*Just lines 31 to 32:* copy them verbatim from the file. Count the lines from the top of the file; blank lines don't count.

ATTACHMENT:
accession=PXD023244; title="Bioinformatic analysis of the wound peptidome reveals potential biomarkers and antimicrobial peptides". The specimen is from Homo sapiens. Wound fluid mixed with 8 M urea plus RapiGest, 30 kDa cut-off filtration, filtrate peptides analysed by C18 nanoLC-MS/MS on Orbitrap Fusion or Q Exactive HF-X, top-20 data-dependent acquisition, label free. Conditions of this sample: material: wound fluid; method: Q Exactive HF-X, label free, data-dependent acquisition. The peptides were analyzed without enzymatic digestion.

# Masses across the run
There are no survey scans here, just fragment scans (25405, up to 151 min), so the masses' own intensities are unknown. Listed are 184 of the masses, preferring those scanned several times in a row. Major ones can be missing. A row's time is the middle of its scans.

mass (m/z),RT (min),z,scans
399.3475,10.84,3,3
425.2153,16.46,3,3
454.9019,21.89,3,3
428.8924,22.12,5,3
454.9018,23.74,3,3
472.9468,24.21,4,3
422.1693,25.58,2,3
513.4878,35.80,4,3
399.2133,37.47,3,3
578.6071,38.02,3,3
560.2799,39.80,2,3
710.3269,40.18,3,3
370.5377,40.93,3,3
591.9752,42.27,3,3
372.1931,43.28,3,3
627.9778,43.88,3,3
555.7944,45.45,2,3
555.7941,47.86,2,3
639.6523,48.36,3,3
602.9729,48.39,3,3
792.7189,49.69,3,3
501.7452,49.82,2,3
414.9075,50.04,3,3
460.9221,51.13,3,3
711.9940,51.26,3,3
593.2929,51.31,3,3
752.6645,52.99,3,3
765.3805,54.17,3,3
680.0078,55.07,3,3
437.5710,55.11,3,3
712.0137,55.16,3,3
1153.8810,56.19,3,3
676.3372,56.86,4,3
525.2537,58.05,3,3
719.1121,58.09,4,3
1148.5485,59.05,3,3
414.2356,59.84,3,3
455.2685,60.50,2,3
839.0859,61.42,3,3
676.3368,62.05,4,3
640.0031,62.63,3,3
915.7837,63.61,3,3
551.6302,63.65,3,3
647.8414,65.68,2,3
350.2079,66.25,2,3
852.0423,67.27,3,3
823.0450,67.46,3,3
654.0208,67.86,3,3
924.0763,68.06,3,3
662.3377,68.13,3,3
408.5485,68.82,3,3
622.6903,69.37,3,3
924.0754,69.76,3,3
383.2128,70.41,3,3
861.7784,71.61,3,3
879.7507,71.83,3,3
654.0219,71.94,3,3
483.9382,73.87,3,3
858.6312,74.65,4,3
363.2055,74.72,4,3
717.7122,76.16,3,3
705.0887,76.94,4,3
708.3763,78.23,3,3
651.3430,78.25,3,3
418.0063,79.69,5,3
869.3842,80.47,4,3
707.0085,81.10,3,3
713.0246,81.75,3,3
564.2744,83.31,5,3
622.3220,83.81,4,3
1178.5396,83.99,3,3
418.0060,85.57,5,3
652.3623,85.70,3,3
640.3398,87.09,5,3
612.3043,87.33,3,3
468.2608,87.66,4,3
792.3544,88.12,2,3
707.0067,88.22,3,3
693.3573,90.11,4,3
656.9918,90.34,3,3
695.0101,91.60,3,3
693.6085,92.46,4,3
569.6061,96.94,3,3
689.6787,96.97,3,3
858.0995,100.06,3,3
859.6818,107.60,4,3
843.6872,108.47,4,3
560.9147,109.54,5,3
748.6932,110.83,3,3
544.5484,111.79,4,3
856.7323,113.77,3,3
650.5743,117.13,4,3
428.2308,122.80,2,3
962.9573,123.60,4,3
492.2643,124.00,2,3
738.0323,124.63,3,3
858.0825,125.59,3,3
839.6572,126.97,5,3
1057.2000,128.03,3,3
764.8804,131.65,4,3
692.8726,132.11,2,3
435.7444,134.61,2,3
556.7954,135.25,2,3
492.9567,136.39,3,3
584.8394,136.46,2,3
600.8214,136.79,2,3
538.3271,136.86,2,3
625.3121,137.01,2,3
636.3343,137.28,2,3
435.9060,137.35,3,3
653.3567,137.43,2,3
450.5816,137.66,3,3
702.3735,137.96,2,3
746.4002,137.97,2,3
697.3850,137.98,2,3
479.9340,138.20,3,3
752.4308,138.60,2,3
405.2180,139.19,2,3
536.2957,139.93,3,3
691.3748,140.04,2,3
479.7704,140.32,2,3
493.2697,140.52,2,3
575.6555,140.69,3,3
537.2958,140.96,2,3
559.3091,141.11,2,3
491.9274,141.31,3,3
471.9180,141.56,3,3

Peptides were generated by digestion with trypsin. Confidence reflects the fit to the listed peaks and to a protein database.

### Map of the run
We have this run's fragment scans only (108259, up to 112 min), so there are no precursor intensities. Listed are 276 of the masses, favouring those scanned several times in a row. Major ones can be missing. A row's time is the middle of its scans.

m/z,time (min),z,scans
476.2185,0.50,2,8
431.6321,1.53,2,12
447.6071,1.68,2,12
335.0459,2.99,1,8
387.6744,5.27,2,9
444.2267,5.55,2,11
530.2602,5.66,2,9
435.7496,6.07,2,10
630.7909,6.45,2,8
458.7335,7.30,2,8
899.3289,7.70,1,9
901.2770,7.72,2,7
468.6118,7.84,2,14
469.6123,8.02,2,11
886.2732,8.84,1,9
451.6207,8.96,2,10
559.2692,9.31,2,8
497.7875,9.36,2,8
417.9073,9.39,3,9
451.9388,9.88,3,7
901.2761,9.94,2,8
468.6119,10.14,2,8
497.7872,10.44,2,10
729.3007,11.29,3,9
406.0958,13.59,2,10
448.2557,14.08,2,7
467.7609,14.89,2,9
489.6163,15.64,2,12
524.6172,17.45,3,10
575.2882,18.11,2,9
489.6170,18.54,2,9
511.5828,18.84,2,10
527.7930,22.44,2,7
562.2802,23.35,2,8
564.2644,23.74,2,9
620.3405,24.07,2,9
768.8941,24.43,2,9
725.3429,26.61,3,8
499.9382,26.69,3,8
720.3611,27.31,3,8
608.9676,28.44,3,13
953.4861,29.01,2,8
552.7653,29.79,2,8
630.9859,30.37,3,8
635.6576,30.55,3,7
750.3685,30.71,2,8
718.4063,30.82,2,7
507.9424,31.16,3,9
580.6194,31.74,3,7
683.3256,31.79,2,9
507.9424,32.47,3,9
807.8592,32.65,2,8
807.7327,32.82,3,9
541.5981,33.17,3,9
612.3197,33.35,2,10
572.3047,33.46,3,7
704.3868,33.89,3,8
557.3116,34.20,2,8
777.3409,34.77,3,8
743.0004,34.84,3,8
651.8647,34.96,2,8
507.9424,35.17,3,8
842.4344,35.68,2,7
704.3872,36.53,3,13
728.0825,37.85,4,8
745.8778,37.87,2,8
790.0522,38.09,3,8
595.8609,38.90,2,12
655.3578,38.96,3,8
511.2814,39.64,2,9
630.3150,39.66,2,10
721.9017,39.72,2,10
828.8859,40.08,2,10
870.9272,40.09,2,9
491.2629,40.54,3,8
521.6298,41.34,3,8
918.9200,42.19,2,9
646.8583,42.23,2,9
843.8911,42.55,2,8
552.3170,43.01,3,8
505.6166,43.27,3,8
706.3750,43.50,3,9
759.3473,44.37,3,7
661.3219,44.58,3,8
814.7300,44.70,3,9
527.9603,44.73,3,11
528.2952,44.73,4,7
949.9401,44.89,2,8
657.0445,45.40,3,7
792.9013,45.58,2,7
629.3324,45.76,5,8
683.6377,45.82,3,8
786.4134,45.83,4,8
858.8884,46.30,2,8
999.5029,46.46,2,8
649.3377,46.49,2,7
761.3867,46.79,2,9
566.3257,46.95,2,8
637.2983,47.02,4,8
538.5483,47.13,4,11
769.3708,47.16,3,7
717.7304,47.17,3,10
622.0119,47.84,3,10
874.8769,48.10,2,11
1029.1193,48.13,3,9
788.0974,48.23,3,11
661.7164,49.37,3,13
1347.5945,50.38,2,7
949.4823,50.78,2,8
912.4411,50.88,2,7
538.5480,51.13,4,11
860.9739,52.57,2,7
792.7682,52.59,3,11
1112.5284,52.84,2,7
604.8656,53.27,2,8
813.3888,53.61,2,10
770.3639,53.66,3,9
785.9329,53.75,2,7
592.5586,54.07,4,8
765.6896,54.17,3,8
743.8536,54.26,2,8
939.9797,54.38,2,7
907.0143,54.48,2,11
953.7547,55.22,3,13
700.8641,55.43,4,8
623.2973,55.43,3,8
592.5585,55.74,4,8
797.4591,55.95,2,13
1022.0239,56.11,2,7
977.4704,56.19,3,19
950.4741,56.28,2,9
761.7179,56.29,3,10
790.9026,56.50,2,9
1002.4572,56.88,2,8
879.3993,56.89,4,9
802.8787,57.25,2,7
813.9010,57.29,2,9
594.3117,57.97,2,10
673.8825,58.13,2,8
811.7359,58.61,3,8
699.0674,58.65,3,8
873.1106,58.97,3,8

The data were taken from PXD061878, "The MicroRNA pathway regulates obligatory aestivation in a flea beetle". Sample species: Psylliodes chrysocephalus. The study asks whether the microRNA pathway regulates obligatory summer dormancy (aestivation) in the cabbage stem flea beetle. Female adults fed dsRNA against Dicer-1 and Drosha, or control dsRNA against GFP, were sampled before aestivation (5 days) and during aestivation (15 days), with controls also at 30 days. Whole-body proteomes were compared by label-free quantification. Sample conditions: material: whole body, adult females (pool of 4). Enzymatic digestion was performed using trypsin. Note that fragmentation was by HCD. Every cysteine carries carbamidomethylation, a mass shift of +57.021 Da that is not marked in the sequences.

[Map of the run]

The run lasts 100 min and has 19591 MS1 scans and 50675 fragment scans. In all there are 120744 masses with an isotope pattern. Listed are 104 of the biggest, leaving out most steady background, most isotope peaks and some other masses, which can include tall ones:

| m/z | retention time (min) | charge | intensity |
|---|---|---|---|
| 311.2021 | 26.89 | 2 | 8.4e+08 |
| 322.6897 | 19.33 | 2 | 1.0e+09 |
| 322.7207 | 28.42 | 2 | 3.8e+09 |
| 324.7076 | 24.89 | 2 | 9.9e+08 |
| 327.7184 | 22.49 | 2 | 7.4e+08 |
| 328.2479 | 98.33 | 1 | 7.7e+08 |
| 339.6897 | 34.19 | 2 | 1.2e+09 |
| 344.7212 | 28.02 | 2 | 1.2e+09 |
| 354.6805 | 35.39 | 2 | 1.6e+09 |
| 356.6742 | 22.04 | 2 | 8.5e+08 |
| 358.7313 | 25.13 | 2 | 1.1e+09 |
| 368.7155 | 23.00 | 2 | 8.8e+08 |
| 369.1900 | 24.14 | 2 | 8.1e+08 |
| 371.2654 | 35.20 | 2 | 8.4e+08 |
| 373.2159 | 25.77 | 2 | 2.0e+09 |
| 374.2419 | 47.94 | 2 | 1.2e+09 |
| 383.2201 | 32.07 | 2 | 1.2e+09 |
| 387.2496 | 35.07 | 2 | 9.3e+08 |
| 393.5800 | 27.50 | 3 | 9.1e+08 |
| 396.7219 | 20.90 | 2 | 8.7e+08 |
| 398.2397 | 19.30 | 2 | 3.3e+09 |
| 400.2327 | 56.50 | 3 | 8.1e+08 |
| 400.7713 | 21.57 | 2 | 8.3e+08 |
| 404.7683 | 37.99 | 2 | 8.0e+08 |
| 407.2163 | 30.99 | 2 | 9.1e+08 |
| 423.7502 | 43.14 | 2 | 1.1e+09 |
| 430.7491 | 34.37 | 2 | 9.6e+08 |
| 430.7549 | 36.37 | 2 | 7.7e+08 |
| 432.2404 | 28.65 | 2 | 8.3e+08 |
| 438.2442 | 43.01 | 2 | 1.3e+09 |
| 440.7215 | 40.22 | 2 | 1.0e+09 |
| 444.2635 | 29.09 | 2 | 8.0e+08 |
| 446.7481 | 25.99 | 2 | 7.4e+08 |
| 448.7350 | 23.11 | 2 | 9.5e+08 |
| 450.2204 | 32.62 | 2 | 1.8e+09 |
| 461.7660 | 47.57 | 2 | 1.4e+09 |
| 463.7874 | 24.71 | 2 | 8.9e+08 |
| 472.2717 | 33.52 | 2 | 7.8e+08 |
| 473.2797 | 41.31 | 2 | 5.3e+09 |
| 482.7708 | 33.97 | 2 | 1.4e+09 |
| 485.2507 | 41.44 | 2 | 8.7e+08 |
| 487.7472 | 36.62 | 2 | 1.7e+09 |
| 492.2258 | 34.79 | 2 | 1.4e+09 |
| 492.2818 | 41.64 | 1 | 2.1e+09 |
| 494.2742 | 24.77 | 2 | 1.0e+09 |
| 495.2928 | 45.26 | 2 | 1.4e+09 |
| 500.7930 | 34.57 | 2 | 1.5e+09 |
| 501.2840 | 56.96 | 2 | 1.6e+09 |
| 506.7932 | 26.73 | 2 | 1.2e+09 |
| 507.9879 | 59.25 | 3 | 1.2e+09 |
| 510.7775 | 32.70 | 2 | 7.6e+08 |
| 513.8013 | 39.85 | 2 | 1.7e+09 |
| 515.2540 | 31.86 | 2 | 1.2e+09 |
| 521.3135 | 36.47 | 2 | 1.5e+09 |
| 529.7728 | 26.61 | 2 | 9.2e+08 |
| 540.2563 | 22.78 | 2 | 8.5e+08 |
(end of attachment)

752.6645,52.99,3,3
765.3805,54.17,3,3